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Internal NSA Spy Blog Reveals Desire for ‘Total Surveillance’

The vast majority of Americans worry about the amount of personal information vacuumed up by the NSA. In fact, in one recent poll, 82 percent of likely voters expressed “concern” about government collection and retention of their personal data.

The NSA has concerns of its own. Some of its operatives worry that the spy agency doesn’t collect enough of your personal data.

Continue reading Internal NSA Spy Blog Reveals Desire for ‘Total Surveillance’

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It’s Time to Get Our Heads Out of the Sand, Acknowledge the Truth About NSA Spying

“If you have nothing to hide, you have nothing to worry about.”

“They don’t spy on everyday Americans.”

“They don’t store truly personal information, just “meta-data.” It doesn’t violate your privacy.”

I hear comments like this all the time when I bring up NSA spying.

Continue reading It’s Time to Get Our Heads Out of the Sand, Acknowledge the Truth About NSA Spying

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Best Case Scenario: The NSA Keeps Spying

As the deadline to extend sections of the Patriot Act purporting to authorize bulk surveillance looms and the Senate continues to wrangle over NSA spying, it seems increasingly likely we will see some type of reform in the next week.

But even under the best case scenario, the NSA will go right on spying.

Continue reading Best Case Scenario: The NSA Keeps Spying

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Government Panel Approves Government Spying

On July 1, the Associated Press breathlessly reported that an “independent civil liberties board” gave NSA spying the constitutional seal of approval and declared the spy agency employs “reasonable” safeguards designed to protect the rights of Americans.

Funny what the AP considers “independent.”

President Barack Obama appointed the members of this civil liberties board. It was made up of a Democratic federal judge, two “privacy experts” and two former Republican Justice Department officials.

So, the real headline should read, “Government Board Appointed by Government Approves Government Spying.”

Shocking, I know.

According to the AP story, the board “found that the NSA monitoring was legal and reasonable and that the NSA and other agencies take steps to prevent misuse of Americans’ data. Those steps include ‘minimization,’ that redacts the names of Americans from intelligence reports unless they are relevant.”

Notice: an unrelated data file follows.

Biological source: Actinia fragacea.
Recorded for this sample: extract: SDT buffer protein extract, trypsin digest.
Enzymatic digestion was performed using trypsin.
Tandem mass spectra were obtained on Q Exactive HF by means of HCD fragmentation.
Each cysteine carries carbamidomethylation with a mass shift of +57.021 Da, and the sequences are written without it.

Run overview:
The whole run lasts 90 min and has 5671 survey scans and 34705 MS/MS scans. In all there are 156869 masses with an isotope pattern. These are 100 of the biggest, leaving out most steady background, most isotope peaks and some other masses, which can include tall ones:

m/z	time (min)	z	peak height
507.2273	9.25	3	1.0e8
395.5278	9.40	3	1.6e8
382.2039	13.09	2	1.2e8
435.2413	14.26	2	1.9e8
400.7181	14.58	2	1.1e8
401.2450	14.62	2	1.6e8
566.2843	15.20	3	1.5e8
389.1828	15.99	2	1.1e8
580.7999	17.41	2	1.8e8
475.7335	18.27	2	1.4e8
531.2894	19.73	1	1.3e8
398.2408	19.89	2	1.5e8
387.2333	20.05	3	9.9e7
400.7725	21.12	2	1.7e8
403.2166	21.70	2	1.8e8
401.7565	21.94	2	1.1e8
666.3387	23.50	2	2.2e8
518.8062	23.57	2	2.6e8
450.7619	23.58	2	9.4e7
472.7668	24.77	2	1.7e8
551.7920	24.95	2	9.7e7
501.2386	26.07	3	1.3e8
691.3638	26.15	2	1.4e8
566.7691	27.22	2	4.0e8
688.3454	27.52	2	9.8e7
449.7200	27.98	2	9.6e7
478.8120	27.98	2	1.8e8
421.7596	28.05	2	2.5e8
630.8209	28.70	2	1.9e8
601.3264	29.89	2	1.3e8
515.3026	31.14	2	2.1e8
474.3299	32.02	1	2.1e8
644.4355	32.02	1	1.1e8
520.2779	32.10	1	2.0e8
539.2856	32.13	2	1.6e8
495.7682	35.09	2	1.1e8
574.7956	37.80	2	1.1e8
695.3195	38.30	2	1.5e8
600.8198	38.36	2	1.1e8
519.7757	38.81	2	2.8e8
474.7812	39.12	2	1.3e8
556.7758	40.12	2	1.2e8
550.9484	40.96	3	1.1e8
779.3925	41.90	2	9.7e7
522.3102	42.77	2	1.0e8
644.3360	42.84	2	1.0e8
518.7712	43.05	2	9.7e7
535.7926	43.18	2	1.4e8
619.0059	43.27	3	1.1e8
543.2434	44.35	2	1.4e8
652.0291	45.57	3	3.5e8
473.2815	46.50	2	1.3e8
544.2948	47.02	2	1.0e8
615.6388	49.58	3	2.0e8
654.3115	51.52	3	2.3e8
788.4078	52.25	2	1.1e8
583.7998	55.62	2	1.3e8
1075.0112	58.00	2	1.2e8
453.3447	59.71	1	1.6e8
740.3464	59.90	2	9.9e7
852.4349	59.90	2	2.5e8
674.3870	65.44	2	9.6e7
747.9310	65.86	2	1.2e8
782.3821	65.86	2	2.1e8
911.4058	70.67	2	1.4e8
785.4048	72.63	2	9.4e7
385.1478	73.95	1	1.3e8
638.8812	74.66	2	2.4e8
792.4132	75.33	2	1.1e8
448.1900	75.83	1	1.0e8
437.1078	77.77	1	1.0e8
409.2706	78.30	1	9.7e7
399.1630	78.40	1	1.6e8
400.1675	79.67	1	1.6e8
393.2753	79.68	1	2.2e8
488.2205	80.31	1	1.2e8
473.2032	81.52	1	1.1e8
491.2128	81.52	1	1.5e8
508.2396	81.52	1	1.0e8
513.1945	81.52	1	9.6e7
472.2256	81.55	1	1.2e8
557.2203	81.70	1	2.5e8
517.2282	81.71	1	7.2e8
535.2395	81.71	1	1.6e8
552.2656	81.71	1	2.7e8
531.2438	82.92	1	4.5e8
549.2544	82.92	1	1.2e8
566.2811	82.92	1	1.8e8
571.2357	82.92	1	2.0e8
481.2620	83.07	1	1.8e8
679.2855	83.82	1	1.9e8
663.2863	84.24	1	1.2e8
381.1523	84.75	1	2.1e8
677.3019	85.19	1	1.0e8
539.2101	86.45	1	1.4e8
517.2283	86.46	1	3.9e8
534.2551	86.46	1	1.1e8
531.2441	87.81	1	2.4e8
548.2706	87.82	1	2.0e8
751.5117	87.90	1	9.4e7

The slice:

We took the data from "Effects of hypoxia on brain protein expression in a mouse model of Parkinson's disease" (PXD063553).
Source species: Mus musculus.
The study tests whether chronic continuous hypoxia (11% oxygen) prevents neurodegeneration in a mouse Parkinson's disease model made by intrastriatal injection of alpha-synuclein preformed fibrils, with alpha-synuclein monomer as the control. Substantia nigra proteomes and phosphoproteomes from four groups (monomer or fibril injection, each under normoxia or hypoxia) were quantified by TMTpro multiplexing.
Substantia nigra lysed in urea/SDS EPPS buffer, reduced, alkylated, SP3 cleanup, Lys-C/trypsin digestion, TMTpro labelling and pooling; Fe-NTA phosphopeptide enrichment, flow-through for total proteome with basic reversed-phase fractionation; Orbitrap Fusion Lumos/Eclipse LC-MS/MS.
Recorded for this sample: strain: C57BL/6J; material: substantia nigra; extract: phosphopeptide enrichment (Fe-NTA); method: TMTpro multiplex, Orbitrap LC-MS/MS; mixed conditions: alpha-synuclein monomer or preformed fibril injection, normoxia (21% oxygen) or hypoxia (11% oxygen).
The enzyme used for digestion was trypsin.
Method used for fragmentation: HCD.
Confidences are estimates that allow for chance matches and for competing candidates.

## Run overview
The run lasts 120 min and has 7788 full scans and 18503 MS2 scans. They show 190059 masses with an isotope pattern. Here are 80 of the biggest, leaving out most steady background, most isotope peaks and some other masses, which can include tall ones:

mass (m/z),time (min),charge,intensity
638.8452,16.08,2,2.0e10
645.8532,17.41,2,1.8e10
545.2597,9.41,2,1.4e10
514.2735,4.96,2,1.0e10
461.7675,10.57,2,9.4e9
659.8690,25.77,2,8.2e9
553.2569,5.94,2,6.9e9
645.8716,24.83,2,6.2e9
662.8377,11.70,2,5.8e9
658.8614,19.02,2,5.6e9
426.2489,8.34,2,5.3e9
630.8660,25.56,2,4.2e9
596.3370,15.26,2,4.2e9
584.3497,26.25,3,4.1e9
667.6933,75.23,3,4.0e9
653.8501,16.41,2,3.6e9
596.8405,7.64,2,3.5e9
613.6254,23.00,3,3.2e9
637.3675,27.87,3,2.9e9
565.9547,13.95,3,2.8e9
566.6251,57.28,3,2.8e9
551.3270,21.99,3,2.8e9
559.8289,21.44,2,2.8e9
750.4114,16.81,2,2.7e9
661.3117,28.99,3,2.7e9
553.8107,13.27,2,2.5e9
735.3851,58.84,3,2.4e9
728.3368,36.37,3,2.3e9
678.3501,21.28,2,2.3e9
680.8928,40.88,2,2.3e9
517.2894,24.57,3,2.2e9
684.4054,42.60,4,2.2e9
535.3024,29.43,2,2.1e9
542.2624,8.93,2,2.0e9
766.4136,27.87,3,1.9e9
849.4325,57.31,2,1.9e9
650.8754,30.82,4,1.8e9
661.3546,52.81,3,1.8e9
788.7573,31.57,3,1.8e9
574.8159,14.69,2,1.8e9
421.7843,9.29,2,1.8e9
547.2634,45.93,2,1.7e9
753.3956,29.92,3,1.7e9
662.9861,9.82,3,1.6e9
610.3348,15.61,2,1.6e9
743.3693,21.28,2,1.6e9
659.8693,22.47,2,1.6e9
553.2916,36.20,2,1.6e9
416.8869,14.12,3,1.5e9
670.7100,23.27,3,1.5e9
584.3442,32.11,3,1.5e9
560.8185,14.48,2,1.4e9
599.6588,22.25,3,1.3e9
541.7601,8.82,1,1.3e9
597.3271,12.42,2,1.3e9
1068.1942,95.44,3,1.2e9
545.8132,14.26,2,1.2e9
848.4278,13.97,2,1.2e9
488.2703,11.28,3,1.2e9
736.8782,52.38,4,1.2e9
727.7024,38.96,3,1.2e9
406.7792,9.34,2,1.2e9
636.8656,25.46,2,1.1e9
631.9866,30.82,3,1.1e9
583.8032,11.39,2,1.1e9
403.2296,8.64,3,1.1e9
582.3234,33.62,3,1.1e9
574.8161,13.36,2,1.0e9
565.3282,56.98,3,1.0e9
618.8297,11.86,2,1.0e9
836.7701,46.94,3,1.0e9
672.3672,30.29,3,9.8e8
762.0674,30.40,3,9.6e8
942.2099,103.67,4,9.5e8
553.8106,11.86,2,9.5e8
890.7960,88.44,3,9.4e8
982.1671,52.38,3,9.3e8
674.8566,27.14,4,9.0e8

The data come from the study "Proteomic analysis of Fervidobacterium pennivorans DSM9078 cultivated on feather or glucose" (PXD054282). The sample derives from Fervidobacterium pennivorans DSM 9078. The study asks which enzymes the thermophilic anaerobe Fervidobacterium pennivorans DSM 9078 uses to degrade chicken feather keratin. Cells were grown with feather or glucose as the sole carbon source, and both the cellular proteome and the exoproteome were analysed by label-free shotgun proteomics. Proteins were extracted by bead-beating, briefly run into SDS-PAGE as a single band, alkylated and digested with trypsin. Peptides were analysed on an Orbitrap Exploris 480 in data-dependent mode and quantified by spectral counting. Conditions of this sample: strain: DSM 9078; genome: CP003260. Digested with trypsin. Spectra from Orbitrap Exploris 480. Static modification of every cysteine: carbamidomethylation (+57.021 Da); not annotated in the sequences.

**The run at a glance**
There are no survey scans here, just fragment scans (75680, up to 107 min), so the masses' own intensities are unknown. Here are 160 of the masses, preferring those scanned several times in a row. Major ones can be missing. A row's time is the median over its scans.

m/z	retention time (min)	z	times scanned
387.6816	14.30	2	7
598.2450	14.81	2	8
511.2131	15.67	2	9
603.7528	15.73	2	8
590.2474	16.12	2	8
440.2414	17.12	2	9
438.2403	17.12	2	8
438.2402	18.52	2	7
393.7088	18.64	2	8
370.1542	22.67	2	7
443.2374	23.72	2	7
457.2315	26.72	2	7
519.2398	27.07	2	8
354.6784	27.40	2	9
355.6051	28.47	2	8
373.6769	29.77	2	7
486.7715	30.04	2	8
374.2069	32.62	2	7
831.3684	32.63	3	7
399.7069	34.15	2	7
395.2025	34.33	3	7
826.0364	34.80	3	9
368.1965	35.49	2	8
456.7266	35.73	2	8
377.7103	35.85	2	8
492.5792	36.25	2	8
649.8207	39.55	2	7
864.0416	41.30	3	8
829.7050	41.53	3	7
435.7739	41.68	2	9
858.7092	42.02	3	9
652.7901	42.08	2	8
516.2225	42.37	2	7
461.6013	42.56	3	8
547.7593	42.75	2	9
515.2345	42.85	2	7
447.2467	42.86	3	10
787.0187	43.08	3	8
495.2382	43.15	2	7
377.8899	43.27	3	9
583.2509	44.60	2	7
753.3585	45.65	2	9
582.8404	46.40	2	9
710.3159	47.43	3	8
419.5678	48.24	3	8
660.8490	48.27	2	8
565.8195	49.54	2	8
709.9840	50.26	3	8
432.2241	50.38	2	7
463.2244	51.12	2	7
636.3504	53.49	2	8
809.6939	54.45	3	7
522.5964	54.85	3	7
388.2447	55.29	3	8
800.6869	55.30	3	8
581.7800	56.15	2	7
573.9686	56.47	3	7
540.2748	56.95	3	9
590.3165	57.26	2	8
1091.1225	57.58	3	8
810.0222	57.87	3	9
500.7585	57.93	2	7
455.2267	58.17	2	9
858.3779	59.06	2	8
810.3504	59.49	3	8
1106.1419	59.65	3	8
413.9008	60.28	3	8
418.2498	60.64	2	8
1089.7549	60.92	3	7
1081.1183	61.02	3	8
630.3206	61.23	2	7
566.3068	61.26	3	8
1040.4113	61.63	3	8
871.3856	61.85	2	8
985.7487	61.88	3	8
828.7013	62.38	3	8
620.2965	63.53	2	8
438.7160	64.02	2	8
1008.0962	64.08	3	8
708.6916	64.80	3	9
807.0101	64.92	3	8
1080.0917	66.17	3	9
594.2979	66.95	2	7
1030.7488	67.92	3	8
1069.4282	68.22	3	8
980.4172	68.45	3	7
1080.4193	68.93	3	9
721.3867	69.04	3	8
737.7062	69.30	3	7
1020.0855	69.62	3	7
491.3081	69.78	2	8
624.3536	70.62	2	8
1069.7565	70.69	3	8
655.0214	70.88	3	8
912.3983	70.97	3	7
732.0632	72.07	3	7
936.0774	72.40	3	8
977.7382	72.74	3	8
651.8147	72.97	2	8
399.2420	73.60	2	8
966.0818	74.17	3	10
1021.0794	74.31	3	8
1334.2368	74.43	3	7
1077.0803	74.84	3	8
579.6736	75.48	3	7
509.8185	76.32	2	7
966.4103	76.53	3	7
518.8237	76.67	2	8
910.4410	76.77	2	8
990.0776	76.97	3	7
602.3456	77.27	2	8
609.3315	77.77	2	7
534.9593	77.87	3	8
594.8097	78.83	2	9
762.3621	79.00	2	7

‘Overall, the board finds that the protections contained in the Section 702 minimization procedures are reasonably designed and implemented to ward against the exploitation of information acquired under the program for illegitimate purposes,’ said the report, which is to be voted on at a public meeting Wednesday in Washington. ‘The board has seen no trace of any such illegitimate activity associated with the program, or any attempt to intentionally circumvent legal limits.’

Perhaps the board members should pick up a copy of the Washington Post.

Just a few days after the government panel released its findings, the Post published an in-depth article revealing that the NSA spies mostly on regular people. And the report shows that the government not only downplays the extent of its spying, it out-and-out lies about it.

Shocking, I know.

The Washington Post reported that as many as nine out of 10 Internet users caught up in the spy dragnet were not the intended targets of surveillance and about half were Americans. The Post report did reveal nearly 65,000 “minimized” records belonging to Americans, but found some 900 that were not. It also revealed a very loose standard for determining if a target was American or not, indicating that the agency likely spies on many Americans it has declared foreigners.

The Obama board did acknowledge the spy programs “potentially allow a great deal of private information about U.S. persons to be acquired by the government.”

According to the Snowden documents, there’s no “potentially” to it. It does.